Credit crisis diary: Let the bankers go to Strasbourg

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The Independent Online

At last, a job prospect for all those disgraced bankers. The Jury Team, a group set up to promote independent candidates for public office, reckons City workers out of a job should think about standing for the European Parliament, which, it says, is in dire need of people with more business expertise. The way party politics has become mired in sleaze represents an opportunity for independent candidates, the Jury Team adds, missing the rather obvious point that bankers aren't exactly squeaky clean. Still, at least they know what it takes to run a gravy train.

Send that man a wooden spoon

Is Justin King, the chief executive of Sainsbury's, short of friends within the supermarket group? Unveiling new trading figures yesterday, Mr King appealed for his audience to show him some love, it being five years, almost to the day, since he took up his job at the supermarket. "It is my fifth anniversary on Monday, if anyone would like to send me a card," King told the throng.

Seeking the invisible hedge fund manager

We know the hedge fund world can be secretive, but this is ridiculous. When asked yesterday if he could provide a picture of Alan Howard, the founder of Brevan Howard, the hedge fund group's PR man was friendly but frank. No he couldn't, he said, since no photos of the Conservative Party donor were in the public domain. If it was any consolation, he added, he had never actually seen Mr Howard himself.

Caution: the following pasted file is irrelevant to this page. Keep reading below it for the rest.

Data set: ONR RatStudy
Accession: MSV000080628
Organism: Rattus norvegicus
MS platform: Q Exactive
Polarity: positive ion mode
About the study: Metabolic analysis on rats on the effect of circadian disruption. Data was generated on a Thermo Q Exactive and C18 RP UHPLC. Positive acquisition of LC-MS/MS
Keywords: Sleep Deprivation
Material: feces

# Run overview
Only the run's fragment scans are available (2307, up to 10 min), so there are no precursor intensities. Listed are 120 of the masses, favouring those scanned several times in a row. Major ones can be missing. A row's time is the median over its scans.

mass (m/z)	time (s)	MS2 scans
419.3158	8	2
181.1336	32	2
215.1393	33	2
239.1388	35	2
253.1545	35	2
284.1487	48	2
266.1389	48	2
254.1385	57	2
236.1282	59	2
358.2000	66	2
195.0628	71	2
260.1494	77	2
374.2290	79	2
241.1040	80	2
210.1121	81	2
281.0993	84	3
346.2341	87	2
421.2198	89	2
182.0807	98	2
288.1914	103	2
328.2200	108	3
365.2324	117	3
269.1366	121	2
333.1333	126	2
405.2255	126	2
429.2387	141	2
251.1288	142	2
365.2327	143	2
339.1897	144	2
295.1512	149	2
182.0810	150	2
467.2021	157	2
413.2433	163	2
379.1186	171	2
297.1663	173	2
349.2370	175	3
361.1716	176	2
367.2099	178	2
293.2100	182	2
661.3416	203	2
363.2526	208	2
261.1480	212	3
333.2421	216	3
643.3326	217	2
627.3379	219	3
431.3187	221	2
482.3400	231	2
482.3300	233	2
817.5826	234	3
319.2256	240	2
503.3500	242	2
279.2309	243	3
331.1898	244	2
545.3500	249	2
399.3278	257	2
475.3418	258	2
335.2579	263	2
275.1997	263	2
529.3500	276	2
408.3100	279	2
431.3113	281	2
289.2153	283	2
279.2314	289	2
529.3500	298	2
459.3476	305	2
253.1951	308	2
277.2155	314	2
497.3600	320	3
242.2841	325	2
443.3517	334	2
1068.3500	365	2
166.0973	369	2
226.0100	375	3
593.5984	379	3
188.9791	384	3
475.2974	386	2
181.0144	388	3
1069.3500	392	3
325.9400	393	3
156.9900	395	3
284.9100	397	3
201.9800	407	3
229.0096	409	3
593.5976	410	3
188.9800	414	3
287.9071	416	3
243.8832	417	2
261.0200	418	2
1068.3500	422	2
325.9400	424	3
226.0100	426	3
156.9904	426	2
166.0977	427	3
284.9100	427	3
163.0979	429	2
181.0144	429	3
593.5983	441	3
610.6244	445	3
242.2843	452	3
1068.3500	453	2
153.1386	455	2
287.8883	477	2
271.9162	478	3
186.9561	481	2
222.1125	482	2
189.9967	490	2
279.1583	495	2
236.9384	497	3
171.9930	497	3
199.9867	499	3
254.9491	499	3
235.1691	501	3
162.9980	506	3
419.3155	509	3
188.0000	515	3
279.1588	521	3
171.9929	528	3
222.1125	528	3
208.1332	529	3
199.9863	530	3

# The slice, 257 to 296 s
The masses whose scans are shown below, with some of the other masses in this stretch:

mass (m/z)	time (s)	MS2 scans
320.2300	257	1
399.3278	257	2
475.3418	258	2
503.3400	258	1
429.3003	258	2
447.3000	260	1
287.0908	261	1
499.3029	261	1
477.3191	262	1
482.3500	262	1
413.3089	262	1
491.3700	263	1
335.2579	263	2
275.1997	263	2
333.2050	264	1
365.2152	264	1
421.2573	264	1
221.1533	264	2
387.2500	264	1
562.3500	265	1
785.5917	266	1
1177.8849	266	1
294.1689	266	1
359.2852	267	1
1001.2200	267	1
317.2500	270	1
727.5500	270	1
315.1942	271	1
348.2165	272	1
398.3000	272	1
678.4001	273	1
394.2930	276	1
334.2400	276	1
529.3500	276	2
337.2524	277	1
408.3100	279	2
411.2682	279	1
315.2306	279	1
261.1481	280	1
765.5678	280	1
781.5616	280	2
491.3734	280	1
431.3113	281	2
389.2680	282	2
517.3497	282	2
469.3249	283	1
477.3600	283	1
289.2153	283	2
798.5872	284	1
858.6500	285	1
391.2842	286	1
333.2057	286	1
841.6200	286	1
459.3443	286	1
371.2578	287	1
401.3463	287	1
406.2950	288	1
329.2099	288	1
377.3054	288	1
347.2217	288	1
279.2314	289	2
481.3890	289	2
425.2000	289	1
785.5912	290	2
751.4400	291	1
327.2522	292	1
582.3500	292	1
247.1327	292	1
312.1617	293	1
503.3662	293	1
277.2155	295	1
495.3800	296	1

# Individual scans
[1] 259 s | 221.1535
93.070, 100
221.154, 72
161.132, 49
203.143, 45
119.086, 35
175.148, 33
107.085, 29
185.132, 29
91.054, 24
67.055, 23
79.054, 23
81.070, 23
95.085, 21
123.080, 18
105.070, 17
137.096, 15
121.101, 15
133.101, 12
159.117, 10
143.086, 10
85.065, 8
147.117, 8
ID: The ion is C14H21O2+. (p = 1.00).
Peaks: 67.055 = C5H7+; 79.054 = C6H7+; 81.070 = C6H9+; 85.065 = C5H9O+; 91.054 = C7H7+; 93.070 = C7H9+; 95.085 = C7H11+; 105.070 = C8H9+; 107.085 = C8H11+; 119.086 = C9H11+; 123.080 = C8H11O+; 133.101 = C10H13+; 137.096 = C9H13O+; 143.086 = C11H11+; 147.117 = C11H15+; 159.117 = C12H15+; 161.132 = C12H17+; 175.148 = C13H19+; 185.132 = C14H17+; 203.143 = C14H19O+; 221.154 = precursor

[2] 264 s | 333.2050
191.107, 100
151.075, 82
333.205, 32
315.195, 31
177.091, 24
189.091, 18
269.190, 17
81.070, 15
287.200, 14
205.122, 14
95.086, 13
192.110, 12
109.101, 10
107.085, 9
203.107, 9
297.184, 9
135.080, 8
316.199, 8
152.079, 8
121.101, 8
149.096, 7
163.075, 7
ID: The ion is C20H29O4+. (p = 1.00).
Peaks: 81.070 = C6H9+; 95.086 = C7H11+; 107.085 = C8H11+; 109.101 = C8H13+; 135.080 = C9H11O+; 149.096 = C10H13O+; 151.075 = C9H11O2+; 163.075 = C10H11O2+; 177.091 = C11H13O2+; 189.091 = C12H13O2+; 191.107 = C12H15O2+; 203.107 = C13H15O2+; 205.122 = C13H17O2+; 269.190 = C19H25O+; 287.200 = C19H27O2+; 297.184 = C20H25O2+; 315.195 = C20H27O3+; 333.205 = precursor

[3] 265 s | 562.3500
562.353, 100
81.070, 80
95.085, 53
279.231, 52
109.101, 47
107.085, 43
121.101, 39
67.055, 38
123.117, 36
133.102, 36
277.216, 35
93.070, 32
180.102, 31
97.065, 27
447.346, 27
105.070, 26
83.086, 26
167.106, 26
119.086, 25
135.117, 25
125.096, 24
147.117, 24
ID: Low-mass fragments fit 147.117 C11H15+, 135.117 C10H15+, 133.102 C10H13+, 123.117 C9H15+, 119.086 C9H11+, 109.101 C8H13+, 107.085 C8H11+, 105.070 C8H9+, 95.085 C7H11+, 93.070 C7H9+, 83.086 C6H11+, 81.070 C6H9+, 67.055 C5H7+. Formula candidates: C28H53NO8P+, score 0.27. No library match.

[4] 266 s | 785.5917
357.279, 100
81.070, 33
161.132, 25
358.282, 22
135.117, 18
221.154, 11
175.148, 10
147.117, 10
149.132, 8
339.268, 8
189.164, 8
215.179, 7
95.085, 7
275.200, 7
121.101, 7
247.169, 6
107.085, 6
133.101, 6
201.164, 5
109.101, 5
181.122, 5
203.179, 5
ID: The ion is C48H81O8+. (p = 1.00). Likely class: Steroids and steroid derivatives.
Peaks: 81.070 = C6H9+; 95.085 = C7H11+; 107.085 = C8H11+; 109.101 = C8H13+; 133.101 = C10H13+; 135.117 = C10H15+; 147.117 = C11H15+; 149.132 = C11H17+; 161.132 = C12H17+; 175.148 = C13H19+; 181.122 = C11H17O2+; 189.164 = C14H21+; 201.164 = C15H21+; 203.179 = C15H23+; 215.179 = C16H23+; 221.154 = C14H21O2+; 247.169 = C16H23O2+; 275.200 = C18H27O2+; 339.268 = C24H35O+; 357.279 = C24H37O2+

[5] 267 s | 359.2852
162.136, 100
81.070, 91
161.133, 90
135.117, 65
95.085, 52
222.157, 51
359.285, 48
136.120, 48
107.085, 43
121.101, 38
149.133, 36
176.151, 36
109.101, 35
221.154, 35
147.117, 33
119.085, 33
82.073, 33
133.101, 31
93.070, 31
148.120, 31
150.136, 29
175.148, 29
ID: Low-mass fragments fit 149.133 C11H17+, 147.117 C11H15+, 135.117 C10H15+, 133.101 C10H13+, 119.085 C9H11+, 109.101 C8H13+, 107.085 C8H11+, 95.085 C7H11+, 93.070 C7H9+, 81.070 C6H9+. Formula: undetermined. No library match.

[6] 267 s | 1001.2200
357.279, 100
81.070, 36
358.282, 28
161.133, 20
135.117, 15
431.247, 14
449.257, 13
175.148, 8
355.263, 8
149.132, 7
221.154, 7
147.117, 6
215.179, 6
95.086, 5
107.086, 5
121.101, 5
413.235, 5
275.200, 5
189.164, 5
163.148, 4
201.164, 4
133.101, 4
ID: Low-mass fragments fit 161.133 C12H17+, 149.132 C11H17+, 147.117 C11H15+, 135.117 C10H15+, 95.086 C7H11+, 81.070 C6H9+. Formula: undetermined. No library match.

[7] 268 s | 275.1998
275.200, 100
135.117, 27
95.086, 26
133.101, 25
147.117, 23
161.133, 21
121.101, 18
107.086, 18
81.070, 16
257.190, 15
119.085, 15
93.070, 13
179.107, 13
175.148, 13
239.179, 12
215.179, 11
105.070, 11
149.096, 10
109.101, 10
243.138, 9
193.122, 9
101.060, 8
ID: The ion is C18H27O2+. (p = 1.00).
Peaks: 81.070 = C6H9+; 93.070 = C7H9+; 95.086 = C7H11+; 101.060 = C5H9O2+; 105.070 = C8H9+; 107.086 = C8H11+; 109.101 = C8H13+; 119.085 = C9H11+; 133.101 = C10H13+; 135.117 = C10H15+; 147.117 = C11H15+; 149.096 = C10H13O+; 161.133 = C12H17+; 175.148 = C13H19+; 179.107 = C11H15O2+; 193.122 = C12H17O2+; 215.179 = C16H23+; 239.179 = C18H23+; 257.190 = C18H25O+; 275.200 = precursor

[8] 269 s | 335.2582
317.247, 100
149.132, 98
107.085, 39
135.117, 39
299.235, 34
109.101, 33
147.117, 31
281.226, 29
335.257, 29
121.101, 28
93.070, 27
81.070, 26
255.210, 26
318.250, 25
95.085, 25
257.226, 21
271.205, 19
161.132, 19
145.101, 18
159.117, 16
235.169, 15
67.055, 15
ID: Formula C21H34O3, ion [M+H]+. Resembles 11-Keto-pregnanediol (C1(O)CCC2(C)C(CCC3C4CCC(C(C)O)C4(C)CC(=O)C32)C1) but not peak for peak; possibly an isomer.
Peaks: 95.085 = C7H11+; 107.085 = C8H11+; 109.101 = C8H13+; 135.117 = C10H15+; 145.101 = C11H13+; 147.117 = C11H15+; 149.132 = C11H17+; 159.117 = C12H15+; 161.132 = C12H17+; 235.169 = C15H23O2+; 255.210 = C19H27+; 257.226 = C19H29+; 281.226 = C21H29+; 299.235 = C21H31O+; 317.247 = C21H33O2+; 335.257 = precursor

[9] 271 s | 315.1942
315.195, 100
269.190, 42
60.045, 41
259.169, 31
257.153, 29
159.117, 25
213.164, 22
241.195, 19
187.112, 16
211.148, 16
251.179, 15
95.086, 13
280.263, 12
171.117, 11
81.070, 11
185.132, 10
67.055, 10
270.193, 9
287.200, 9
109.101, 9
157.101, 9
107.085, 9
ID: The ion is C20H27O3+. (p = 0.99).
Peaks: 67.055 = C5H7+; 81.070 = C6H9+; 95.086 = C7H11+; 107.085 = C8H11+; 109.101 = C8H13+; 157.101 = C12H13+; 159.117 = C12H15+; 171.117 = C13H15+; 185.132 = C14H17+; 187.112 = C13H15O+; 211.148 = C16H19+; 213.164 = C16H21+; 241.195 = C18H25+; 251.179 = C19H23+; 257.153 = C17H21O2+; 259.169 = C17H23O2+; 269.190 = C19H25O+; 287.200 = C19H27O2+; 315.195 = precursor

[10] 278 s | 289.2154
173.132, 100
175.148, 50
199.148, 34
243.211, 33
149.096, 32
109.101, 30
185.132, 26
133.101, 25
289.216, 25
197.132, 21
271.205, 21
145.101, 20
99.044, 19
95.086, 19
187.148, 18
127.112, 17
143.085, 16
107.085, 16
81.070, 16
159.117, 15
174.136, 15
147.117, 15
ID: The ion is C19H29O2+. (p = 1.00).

Let he who is without sin cast the first stone

Legal & General boss Tim Breedon is, no doubt, an opinion former on matters economic, so no one is questioning his right to take a view on issues such as quantitative easing. Still, it must have been tempting for Mervyn King, if he heard Mr Breedon's negative comments yesterday about the merits of QE, to ask whether the L&G man might be better off putting his own house in order, given the plunge into losses the insurer has suffered, and the halving of its dividend.

Flying into a storm

Sour grapes from Ryanair, which, like other airlines, has been ordered by the European Union to stop automatically charging all customers for travel insurance, unless they specifically ask for cover. "Ryanair carried 58 million passengers last year and our preloaded insurance did not cause any problem – passengers who did not want insurance simply opted out," says the Irish carrier.

businessdiary@independent.co.uk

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